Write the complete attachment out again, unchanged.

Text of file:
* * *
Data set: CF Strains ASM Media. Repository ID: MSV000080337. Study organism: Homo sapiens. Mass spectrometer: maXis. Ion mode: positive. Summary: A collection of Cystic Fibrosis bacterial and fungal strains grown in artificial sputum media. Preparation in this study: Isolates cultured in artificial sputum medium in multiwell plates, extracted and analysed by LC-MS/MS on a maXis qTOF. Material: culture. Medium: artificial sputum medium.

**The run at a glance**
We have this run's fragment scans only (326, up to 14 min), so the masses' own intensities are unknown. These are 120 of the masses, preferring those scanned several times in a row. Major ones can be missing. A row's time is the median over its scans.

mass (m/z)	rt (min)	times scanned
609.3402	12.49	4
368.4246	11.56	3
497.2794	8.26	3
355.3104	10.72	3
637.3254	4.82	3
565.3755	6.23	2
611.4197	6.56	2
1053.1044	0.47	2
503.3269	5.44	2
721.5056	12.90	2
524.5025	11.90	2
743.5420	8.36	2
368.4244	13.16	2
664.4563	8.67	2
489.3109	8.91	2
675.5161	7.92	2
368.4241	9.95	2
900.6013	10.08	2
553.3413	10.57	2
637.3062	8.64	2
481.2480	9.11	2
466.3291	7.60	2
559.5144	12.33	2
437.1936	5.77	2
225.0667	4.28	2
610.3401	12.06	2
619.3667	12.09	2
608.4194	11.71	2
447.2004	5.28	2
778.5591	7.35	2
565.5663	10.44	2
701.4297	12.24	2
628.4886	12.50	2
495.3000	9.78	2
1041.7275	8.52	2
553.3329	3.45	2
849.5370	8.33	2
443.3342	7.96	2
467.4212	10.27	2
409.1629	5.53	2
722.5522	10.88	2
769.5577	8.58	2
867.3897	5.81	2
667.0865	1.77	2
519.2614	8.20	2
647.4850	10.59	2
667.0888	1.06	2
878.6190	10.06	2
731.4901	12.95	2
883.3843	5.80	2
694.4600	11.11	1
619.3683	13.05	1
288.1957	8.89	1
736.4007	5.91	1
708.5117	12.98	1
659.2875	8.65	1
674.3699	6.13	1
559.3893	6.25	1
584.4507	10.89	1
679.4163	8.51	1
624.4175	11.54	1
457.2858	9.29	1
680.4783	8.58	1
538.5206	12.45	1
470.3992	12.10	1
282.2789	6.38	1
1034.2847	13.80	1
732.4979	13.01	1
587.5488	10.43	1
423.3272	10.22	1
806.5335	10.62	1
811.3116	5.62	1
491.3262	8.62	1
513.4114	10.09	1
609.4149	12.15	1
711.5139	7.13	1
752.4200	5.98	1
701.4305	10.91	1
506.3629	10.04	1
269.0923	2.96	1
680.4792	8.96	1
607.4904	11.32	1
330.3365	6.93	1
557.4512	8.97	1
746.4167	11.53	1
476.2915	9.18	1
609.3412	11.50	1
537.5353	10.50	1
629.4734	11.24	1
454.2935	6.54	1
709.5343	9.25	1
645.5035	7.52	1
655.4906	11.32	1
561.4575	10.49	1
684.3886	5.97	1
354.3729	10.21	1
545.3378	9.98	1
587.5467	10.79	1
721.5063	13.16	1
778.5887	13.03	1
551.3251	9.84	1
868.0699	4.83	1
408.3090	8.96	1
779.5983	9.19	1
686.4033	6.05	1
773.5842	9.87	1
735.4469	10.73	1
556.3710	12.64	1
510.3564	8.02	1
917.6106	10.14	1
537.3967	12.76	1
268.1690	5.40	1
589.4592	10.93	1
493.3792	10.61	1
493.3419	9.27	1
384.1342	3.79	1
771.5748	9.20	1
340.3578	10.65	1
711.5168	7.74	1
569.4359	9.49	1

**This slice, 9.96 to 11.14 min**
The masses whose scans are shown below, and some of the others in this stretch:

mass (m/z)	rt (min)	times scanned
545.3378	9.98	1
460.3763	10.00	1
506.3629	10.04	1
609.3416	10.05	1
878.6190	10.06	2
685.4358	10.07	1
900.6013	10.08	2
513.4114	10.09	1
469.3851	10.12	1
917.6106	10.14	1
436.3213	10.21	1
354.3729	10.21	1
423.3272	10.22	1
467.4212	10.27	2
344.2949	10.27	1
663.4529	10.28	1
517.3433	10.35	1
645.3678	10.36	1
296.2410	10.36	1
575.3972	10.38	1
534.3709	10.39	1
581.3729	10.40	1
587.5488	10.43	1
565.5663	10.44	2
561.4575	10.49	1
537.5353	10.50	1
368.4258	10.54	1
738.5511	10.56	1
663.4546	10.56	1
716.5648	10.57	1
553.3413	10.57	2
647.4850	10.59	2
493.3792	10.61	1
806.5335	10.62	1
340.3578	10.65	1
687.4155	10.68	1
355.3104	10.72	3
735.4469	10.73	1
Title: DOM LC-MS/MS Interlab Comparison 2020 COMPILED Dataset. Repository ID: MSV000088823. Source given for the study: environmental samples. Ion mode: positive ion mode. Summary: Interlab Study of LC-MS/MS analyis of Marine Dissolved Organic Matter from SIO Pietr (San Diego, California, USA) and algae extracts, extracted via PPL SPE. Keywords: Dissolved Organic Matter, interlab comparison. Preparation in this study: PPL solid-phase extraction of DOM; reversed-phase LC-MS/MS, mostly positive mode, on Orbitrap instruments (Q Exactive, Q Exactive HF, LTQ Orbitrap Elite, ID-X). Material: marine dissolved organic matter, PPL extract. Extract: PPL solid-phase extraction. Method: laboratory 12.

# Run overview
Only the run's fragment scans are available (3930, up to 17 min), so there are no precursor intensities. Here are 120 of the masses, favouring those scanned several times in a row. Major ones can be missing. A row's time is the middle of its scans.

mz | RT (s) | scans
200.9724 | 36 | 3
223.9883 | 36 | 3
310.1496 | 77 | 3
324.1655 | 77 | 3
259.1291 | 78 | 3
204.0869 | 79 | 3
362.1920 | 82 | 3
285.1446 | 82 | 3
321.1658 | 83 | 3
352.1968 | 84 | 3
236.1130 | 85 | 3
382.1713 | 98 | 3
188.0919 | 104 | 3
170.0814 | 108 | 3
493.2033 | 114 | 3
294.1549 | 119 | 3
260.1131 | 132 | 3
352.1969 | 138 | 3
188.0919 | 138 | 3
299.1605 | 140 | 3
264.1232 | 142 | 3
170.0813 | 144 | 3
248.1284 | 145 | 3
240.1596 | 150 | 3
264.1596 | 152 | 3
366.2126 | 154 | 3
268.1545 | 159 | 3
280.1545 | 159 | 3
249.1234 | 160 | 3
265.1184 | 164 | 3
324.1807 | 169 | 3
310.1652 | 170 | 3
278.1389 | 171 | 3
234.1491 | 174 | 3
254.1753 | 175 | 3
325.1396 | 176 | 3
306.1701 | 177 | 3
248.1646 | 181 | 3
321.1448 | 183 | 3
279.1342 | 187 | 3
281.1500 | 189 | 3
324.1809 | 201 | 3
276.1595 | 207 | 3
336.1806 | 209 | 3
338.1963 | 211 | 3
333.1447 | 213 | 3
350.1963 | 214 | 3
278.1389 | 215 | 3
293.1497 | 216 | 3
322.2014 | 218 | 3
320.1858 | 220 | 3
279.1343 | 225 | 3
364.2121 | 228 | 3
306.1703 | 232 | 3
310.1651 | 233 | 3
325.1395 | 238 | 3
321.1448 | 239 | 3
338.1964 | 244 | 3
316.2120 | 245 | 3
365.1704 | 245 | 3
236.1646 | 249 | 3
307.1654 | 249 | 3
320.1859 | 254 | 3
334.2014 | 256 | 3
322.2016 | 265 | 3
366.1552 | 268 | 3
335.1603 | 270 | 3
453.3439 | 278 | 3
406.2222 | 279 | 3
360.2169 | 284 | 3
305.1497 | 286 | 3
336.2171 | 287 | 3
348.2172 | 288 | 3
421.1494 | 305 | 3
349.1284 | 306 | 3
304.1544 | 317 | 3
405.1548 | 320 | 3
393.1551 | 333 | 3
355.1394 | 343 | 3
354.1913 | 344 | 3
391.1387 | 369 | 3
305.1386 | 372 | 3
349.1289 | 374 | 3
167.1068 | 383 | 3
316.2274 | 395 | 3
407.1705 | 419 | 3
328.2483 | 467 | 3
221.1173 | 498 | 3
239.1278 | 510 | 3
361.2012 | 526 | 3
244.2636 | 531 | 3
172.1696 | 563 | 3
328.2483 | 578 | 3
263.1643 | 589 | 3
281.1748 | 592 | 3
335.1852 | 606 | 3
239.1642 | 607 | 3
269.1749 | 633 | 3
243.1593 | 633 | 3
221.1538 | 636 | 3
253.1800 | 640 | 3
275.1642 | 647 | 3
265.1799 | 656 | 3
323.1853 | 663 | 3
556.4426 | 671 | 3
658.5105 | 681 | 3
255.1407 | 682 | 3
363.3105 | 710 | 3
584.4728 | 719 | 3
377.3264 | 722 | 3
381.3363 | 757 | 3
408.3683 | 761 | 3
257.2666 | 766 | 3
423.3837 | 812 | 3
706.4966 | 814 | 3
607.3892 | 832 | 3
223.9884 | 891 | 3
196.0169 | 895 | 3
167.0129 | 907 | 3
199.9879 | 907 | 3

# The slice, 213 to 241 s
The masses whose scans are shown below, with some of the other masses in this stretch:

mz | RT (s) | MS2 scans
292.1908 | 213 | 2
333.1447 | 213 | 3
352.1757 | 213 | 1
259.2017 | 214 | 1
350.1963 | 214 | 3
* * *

Data set: CF Strains ASM Media. Repository ID: MSV000080337. Study organism: Homo sapiens. Mass spectrometer: maXis. Ion mode: positive. Summary: A collection of Cystic Fibrosis bacterial and fungal strains grown in artificial sputum media. Preparation in this study: Isolates cultured in artificial sputum medium in multiwell plates, extracted and analysed by LC-MS/MS on a maXis qTOF. Material: culture. Medium: artificial sputum medium.

**The run at a glance**
We have this run's fragment scans only (326, up to 14 min), so the masses' own intensities are unknown. These are 120 of the masses, preferring those scanned several times in a row. Major ones can be missing. A row's time is the median over its scans.

mass (m/z)	rt (min)	times scanned
609.3402	12.49	4
368.4246	11.56	3
497.2794	8.26	3
355.3104	10.72	3
637.3254	4.82	3
565.3755	6.23	2
611.4197	6.56	2
1053.1044	0.47	2
503.3269	5.44	2
721.5056	12.90	2
524.5025	11.90	2
743.5420	8.36	2
368.4244	13.16	2
664.4563	8.67	2
489.3109	8.91	2
675.5161	7.92	2
368.4241	9.95	2
900.6013	10.08	2
553.3413	10.57	2
637.3062	8.64	2
481.2480	9.11	2
466.3291	7.60	2
559.5144	12.33	2
437.1936	5.77	2
225.0667	4.28	2
610.3401	12.06	2
619.3667	12.09	2
608.4194	11.71	2
447.2004	5.28	2
778.5591	7.35	2
565.5663	10.44	2
701.4297	12.24	2
628.4886	12.50	2
495.3000	9.78	2
1041.7275	8.52	2
553.3329	3.45	2
849.5370	8.33	2
443.3342	7.96	2
467.4212	10.27	2
409.1629	5.53	2
722.5522	10.88	2
769.5577	8.58	2
867.3897	5.81	2
667.0865	1.77	2
519.2614	8.20	2
647.4850	10.59	2
667.0888	1.06	2
878.6190	10.06	2
731.4901	12.95	2
883.3843	5.80	2
694.4600	11.11	1
619.3683	13.05	1
288.1957	8.89	1
736.4007	5.91	1
708.5117	12.98	1
659.2875	8.65	1
674.3699	6.13	1
559.3893	6.25	1
584.4507	10.89	1
679.4163	8.51	1
624.4175	11.54	1
457.2858	9.29	1
680.4783	8.58	1
538.5206	12.45	1
470.3992	12.10	1
282.2789	6.38	1
1034.2847	13.80	1
732.4979	13.01	1
587.5488	10.43	1
423.3272	10.22	1
806.5335	10.62	1
811.3116	5.62	1
491.3262	8.62	1
513.4114	10.09	1
609.4149	12.15	1
711.5139	7.13	1
752.4200	5.98	1
701.4305	10.91	1
506.3629	10.04	1
269.0923	2.96	1
680.4792	8.96	1
607.4904	11.32	1
330.3365	6.93	1
557.4512	8.97	1
746.4167	11.53	1
476.2915	9.18	1
609.3412	11.50	1
537.5353	10.50	1
629.4734	11.24	1
454.2935	6.54	1
709.5343	9.25	1
645.5035	7.52	1
655.4906	11.32	1
561.4575	10.49	1
684.3886	5.97	1
354.3729	10.21	1
545.3378	9.98	1
587.5467	10.79	1
721.5063	13.16	1
778.5887	13.03	1
551.3251	9.84	1
868.0699	4.83	1
408.3090	8.96	1
779.5983	9.19	1
686.4033	6.05	1
773.5842	9.87	1
735.4469	10.73	1
556.3710	12.64	1
510.3564	8.02	1
917.6106	10.14	1
537.3967	12.76	1
268.1690	5.40	1
589.4592	10.93	1
493.3792	10.61	1
493.3419	9.27	1
384.1342	3.79	1
771.5748	9.20	1
340.3578	10.65	1
711.5168	7.74	1
569.4359	9.49	1

**This slice, 9.96 to 11.14 min**
The masses whose scans are shown below, and some of the others in this stretch:

mass (m/z)	rt (min)	times scanned
545.3378	9.98	1
460.3763	10.00	1
506.3629	10.04	1
609.3416	10.05	1
878.6190	10.06	2
685.4358	10.07	1
900.6013	10.08	2
513.4114	10.09	1
469.3851	10.12	1
917.6106	10.14	1
436.3213	10.21	1
354.3729	10.21	1
423.3272	10.22	1
467.4212	10.27	2
344.2949	10.27	1
663.4529	10.28	1
517.3433	10.35	1
645.3678	10.36	1
296.2410	10.36	1
575.3972	10.38	1
534.3709	10.39	1
581.3729	10.40	1
587.5488	10.43	1
565.5663	10.44	2
561.4575	10.49	1
537.5353	10.50	1
368.4258	10.54	1
738.5511	10.56	1
663.4546	10.56	1
716.5648	10.57	1
553.3413	10.57	2
647.4850	10.59	2
493.3792	10.61	1
806.5335	10.62	1
340.3578	10.65	1
687.4155	10.68	1
355.3104	10.72	3
735.4469	10.73	1
Title: DOM LC-MS/MS Interlab Comparison 2020 COMPILED Dataset. Repository ID: MSV000088823. Source given for the study: environmental samples. Ion mode: positive ion mode. Summary: Interlab Study of LC-MS/MS analyis of Marine Dissolved Organic Matter from SIO Pietr (San Diego, California, USA) and algae extracts, extracted via PPL SPE. Keywords: Dissolved Organic Matter, interlab comparison. Preparation in this study: PPL solid-phase extraction of DOM; reversed-phase LC-MS/MS, mostly positive mode, on Orbitrap instruments (Q Exactive, Q Exactive HF, LTQ Orbitrap Elite, ID-X). Material: marine dissolved organic matter, PPL extract. Extract: PPL solid-phase extraction. Method: laboratory 12.

# Run overview
Only the run's fragment scans are available (3930, up to 17 min), so there are no precursor intensities. Here are 120 of the masses, favouring those scanned several times in a row. Major ones can be missing. A row's time is the middle of its scans.

mz | RT (s) | scans
200.9724 | 36 | 3
223.9883 | 36 | 3
310.1496 | 77 | 3
324.1655 | 77 | 3
259.1291 | 78 | 3
204.0869 | 79 | 3
362.1920 | 82 | 3
285.1446 | 82 | 3
321.1658 | 83 | 3
352.1968 | 84 | 3
236.1130 | 85 | 3
382.1713 | 98 | 3
188.0919 | 104 | 3
170.0814 | 108 | 3
493.2033 | 114 | 3
294.1549 | 119 | 3
260.1131 | 132 | 3
352.1969 | 138 | 3
188.0919 | 138 | 3
299.1605 | 140 | 3
264.1232 | 142 | 3
170.0813 | 144 | 3
248.1284 | 145 | 3
240.1596 | 150 | 3
264.1596 | 152 | 3
366.2126 | 154 | 3
268.1545 | 159 | 3
280.1545 | 159 | 3
249.1234 | 160 | 3
265.1184 | 164 | 3
324.1807 | 169 | 3
310.1652 | 170 | 3
278.1389 | 171 | 3
234.1491 | 174 | 3
254.1753 | 175 | 3
325.1396 | 176 | 3
306.1701 | 177 | 3
248.1646 | 181 | 3
321.1448 | 183 | 3
279.1342 | 187 | 3
281.1500 | 189 | 3
324.1809 | 201 | 3
276.1595 | 207 | 3
336.1806 | 209 | 3
338.1963 | 211 | 3
333.1447 | 213 | 3
350.1963 | 214 | 3
278.1389 | 215 | 3
293.1497 | 216 | 3
322.2014 | 218 | 3
320.1858 | 220 | 3
279.1343 | 225 | 3
364.2121 | 228 | 3
306.1703 | 232 | 3
310.1651 | 233 | 3
325.1395 | 238 | 3
321.1448 | 239 | 3
338.1964 | 244 | 3
316.2120 | 245 | 3
365.1704 | 245 | 3
236.1646 | 249 | 3
307.1654 | 249 | 3
320.1859 | 254 | 3
334.2014 | 256 | 3
322.2016 | 265 | 3
366.1552 | 268 | 3
335.1603 | 270 | 3
453.3439 | 278 | 3
406.2222 | 279 | 3
360.2169 | 284 | 3
305.1497 | 286 | 3
336.2171 | 287 | 3
348.2172 | 288 | 3
421.1494 | 305 | 3
349.1284 | 306 | 3
304.1544 | 317 | 3
405.1548 | 320 | 3
393.1551 | 333 | 3
355.1394 | 343 | 3
354.1913 | 344 | 3
391.1387 | 369 | 3
305.1386 | 372 | 3
349.1289 | 374 | 3
167.1068 | 383 | 3
316.2274 | 395 | 3
407.1705 | 419 | 3
328.2483 | 467 | 3
221.1173 | 498 | 3
239.1278 | 510 | 3
361.2012 | 526 | 3
244.2636 | 531 | 3
172.1696 | 563 | 3
328.2483 | 578 | 3
263.1643 | 589 | 3
281.1748 | 592 | 3
335.1852 | 606 | 3
239.1642 | 607 | 3
269.1749 | 633 | 3
243.1593 | 633 | 3
221.1538 | 636 | 3
253.1800 | 640 | 3
275.1642 | 647 | 3
265.1799 | 656 | 3
323.1853 | 663 | 3
556.4426 | 671 | 3
658.5105 | 681 | 3
255.1407 | 682 | 3
363.3105 | 710 | 3
584.4728 | 719 | 3
377.3264 | 722 | 3
381.3363 | 757 | 3
408.3683 | 761 | 3
257.2666 | 766 | 3
423.3837 | 812 | 3
706.4966 | 814 | 3
607.3892 | 832 | 3
223.9884 | 891 | 3
196.0169 | 895 | 3
167.0129 | 907 | 3
199.9879 | 907 | 3

# The slice, 213 to 241 s
The masses whose scans are shown below, with some of the other masses in this stretch:

mz | RT (s) | MS2 scans
292.1908 | 213 | 2
333.1447 | 213 | 3
352.1757 | 213 | 1
259.2017 | 214 | 1
350.1963 | 214 | 3